Thursday of the Second Week of Easter
(Acts 5:27-33; John 3:31-36)
We should note who the speaker of today’s gospel passage is. He sounds like much like Jesus in yesterday’s reading saying to Nicodemus, “’God so loved the world that he gave his only-begotten Son, so that everyone who believes in him might not perish but might have eternal life.” A supermarket shelf comparison will note just about everything the same except the pedigree when today’s speaker proclaims, “’Whoever believes in the Son has eternal life, but whoever disobeys the Son will not see life...’” That speaker, however, is not Jesus but John, whom we (and not the text) call “the Baptist.”
The reading does not give us the context of John’s testimony, but we can easily find it by referring to the whole gospel. Jesus has left Jerusalem and gone into the country of Judea where John is baptizing. The text shows Jesus baptizing many people and John’s disciples worried that he is encroaching on John’s turf. But John -- the true prophet that he is – does not protest but submits. “He (Jesus) must increase;” John famously says, “I must decrease.”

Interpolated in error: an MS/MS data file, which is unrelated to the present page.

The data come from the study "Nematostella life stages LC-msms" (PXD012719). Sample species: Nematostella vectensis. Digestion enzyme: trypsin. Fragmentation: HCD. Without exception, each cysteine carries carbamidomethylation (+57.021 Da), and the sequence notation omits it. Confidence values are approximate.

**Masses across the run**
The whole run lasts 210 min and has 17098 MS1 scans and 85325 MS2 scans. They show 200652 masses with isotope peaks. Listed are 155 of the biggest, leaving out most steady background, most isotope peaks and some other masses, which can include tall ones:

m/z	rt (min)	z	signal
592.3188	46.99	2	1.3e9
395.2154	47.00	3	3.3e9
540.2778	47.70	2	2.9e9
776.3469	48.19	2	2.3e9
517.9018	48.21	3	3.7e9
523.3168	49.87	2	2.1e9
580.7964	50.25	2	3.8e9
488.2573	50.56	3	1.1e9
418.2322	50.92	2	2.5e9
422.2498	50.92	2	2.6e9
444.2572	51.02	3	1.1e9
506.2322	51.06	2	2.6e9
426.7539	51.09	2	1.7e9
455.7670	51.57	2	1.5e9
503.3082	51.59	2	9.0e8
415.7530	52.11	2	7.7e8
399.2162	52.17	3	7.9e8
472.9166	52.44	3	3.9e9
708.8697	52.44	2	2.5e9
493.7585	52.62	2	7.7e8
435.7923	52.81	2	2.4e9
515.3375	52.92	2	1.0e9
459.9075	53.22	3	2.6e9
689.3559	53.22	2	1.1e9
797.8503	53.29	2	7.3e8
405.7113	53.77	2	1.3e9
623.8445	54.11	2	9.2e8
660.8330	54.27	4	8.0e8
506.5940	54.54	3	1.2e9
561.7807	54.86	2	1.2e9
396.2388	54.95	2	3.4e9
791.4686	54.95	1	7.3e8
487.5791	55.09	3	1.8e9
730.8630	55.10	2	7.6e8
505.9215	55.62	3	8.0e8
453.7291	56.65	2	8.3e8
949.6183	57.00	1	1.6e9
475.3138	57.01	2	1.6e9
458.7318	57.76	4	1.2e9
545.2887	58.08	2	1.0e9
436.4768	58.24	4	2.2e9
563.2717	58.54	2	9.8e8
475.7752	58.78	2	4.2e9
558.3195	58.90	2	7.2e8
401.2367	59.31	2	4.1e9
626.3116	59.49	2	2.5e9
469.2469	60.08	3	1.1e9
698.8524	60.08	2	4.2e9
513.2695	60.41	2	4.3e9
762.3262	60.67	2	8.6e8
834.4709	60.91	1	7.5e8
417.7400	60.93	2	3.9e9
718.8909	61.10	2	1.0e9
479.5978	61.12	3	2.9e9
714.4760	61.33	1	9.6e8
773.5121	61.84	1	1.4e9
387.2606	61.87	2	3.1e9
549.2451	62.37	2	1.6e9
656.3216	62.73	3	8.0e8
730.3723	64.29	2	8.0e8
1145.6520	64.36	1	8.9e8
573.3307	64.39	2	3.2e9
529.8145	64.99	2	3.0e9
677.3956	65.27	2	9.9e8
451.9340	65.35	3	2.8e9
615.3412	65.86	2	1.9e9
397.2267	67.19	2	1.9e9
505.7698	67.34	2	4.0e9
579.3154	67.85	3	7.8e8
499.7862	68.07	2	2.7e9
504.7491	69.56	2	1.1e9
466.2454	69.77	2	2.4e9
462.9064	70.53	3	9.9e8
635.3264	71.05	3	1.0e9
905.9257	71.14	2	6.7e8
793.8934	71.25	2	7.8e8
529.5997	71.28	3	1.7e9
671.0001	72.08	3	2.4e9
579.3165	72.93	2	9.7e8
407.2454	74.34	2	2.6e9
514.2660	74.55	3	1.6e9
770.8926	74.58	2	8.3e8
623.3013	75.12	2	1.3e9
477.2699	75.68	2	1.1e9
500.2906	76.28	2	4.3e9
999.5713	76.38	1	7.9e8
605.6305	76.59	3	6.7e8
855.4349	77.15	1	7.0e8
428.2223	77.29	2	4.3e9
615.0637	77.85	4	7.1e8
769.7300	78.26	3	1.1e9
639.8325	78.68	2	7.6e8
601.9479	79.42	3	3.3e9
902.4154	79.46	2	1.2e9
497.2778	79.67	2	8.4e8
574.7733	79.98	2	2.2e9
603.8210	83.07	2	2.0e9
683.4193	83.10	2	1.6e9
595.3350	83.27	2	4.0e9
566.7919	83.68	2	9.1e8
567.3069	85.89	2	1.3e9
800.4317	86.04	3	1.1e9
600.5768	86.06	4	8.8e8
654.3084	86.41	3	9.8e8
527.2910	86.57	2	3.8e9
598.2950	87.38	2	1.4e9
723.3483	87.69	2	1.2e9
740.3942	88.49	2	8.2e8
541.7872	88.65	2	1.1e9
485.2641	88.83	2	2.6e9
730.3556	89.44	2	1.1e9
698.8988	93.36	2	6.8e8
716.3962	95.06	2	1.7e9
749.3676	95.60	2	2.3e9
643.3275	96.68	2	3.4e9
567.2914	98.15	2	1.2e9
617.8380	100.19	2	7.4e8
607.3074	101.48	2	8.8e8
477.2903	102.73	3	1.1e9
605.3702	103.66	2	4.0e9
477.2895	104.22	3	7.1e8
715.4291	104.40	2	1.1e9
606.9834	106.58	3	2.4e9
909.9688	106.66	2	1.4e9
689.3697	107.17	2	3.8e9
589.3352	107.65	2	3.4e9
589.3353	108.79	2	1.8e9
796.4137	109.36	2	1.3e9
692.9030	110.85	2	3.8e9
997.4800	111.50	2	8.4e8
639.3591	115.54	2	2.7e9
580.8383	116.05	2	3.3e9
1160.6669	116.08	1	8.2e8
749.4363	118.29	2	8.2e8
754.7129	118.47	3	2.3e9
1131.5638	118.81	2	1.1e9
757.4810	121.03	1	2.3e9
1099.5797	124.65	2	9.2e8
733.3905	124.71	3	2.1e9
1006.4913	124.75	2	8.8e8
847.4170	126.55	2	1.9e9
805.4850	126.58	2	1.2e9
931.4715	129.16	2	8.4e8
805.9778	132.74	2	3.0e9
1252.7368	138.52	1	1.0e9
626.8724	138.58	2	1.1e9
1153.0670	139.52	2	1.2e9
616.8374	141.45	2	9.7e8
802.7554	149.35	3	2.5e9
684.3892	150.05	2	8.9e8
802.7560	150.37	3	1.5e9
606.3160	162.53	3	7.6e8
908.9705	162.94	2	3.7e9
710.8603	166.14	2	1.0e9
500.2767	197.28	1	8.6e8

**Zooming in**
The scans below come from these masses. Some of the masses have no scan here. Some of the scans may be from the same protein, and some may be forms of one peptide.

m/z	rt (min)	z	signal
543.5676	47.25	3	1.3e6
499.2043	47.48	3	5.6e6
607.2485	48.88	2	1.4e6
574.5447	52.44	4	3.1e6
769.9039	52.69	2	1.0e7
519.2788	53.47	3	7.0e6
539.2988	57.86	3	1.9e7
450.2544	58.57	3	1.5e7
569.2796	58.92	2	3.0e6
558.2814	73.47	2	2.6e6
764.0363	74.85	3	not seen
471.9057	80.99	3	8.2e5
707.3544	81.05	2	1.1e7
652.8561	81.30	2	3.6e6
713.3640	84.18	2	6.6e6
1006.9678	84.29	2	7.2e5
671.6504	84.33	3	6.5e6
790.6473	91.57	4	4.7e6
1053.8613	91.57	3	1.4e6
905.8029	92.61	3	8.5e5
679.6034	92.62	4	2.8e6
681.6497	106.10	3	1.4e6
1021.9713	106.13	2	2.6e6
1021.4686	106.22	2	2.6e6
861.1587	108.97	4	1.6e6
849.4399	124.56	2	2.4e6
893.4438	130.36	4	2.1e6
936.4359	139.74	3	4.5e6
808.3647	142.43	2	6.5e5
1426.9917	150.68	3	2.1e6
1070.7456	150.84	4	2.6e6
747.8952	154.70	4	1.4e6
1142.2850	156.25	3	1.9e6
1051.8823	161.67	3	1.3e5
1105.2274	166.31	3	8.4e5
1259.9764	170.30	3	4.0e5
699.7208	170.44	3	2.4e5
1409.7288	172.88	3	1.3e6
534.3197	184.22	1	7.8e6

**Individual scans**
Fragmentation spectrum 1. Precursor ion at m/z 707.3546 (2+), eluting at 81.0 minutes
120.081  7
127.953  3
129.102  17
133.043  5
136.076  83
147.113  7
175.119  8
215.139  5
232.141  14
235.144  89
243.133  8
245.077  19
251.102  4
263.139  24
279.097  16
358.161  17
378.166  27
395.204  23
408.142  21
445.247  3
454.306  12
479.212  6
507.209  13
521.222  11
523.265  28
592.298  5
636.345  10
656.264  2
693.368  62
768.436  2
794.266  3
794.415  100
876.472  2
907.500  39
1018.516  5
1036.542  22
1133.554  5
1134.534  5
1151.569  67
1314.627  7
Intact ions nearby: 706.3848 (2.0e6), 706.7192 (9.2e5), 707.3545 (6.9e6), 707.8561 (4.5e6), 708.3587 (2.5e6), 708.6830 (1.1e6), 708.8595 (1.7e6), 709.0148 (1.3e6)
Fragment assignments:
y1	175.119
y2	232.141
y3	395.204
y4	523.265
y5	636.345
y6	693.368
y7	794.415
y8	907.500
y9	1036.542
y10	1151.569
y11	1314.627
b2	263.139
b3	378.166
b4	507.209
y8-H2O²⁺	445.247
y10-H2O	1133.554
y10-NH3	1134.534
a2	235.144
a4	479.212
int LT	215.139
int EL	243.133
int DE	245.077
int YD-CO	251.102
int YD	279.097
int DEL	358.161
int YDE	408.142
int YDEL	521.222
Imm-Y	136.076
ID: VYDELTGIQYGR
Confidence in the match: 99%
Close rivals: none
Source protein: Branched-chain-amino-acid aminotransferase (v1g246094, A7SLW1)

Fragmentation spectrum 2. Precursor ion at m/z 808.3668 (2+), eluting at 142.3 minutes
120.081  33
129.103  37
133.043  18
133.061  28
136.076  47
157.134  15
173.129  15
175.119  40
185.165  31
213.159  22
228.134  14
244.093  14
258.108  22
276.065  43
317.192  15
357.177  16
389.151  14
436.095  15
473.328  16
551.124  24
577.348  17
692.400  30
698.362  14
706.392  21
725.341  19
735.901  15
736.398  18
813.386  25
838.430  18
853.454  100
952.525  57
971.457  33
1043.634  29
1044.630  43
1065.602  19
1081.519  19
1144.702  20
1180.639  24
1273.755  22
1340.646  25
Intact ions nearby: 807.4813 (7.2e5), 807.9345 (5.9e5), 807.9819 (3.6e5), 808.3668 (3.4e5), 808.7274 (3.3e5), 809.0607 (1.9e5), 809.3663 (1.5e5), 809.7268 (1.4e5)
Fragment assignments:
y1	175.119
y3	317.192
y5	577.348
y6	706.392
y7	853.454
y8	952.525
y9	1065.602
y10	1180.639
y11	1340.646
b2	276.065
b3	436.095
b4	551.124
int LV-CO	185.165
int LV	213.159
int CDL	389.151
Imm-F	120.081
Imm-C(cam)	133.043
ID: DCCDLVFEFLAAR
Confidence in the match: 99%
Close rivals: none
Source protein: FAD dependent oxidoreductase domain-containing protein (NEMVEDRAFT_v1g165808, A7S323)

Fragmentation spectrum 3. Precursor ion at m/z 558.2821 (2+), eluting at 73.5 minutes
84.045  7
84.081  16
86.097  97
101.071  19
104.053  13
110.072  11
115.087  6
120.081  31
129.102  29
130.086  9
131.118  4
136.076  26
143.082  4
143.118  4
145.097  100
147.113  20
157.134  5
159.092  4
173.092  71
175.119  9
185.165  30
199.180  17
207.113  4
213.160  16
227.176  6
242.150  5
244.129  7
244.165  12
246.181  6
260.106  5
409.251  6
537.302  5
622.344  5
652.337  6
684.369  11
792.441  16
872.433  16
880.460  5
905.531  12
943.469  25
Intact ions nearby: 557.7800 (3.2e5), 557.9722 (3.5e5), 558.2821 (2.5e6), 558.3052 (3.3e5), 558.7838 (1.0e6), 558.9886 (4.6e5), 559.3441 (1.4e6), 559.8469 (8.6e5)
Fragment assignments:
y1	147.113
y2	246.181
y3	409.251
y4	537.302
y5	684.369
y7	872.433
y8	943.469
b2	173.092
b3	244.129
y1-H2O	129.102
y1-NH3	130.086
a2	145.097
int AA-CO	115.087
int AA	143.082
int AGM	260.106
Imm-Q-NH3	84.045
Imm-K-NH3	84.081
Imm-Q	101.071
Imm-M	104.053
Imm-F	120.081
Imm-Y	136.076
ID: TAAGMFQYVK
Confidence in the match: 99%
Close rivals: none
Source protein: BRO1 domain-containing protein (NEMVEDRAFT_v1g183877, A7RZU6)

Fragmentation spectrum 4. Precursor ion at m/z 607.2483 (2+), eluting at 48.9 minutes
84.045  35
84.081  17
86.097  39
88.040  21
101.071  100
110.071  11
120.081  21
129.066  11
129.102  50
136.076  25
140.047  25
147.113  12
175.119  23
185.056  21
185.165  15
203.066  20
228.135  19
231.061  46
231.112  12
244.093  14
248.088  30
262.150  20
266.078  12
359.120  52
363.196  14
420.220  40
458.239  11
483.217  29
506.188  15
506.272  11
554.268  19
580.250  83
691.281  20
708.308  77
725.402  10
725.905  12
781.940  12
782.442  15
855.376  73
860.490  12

Today’s gospel bids us to question the meaning of eternal life. How does it compare to the many ways we gratify ourselves? Is it more wonderful a vacation cruise or more comfortable than central air and heating? Perhaps more to the point, can we be assured of eternal life as much as many modern comforts are affordable to most of us? Our celebration of Easter emboldens us to respond to these questions with both good sense and conviction. Eternal life is companionship with the risen one. It far exceeds anything the world has to offer because it provides a joy not limited to time and space. Just as surely as Jesus rose from the dead, we will experience eternal life when we, like John, submit to him.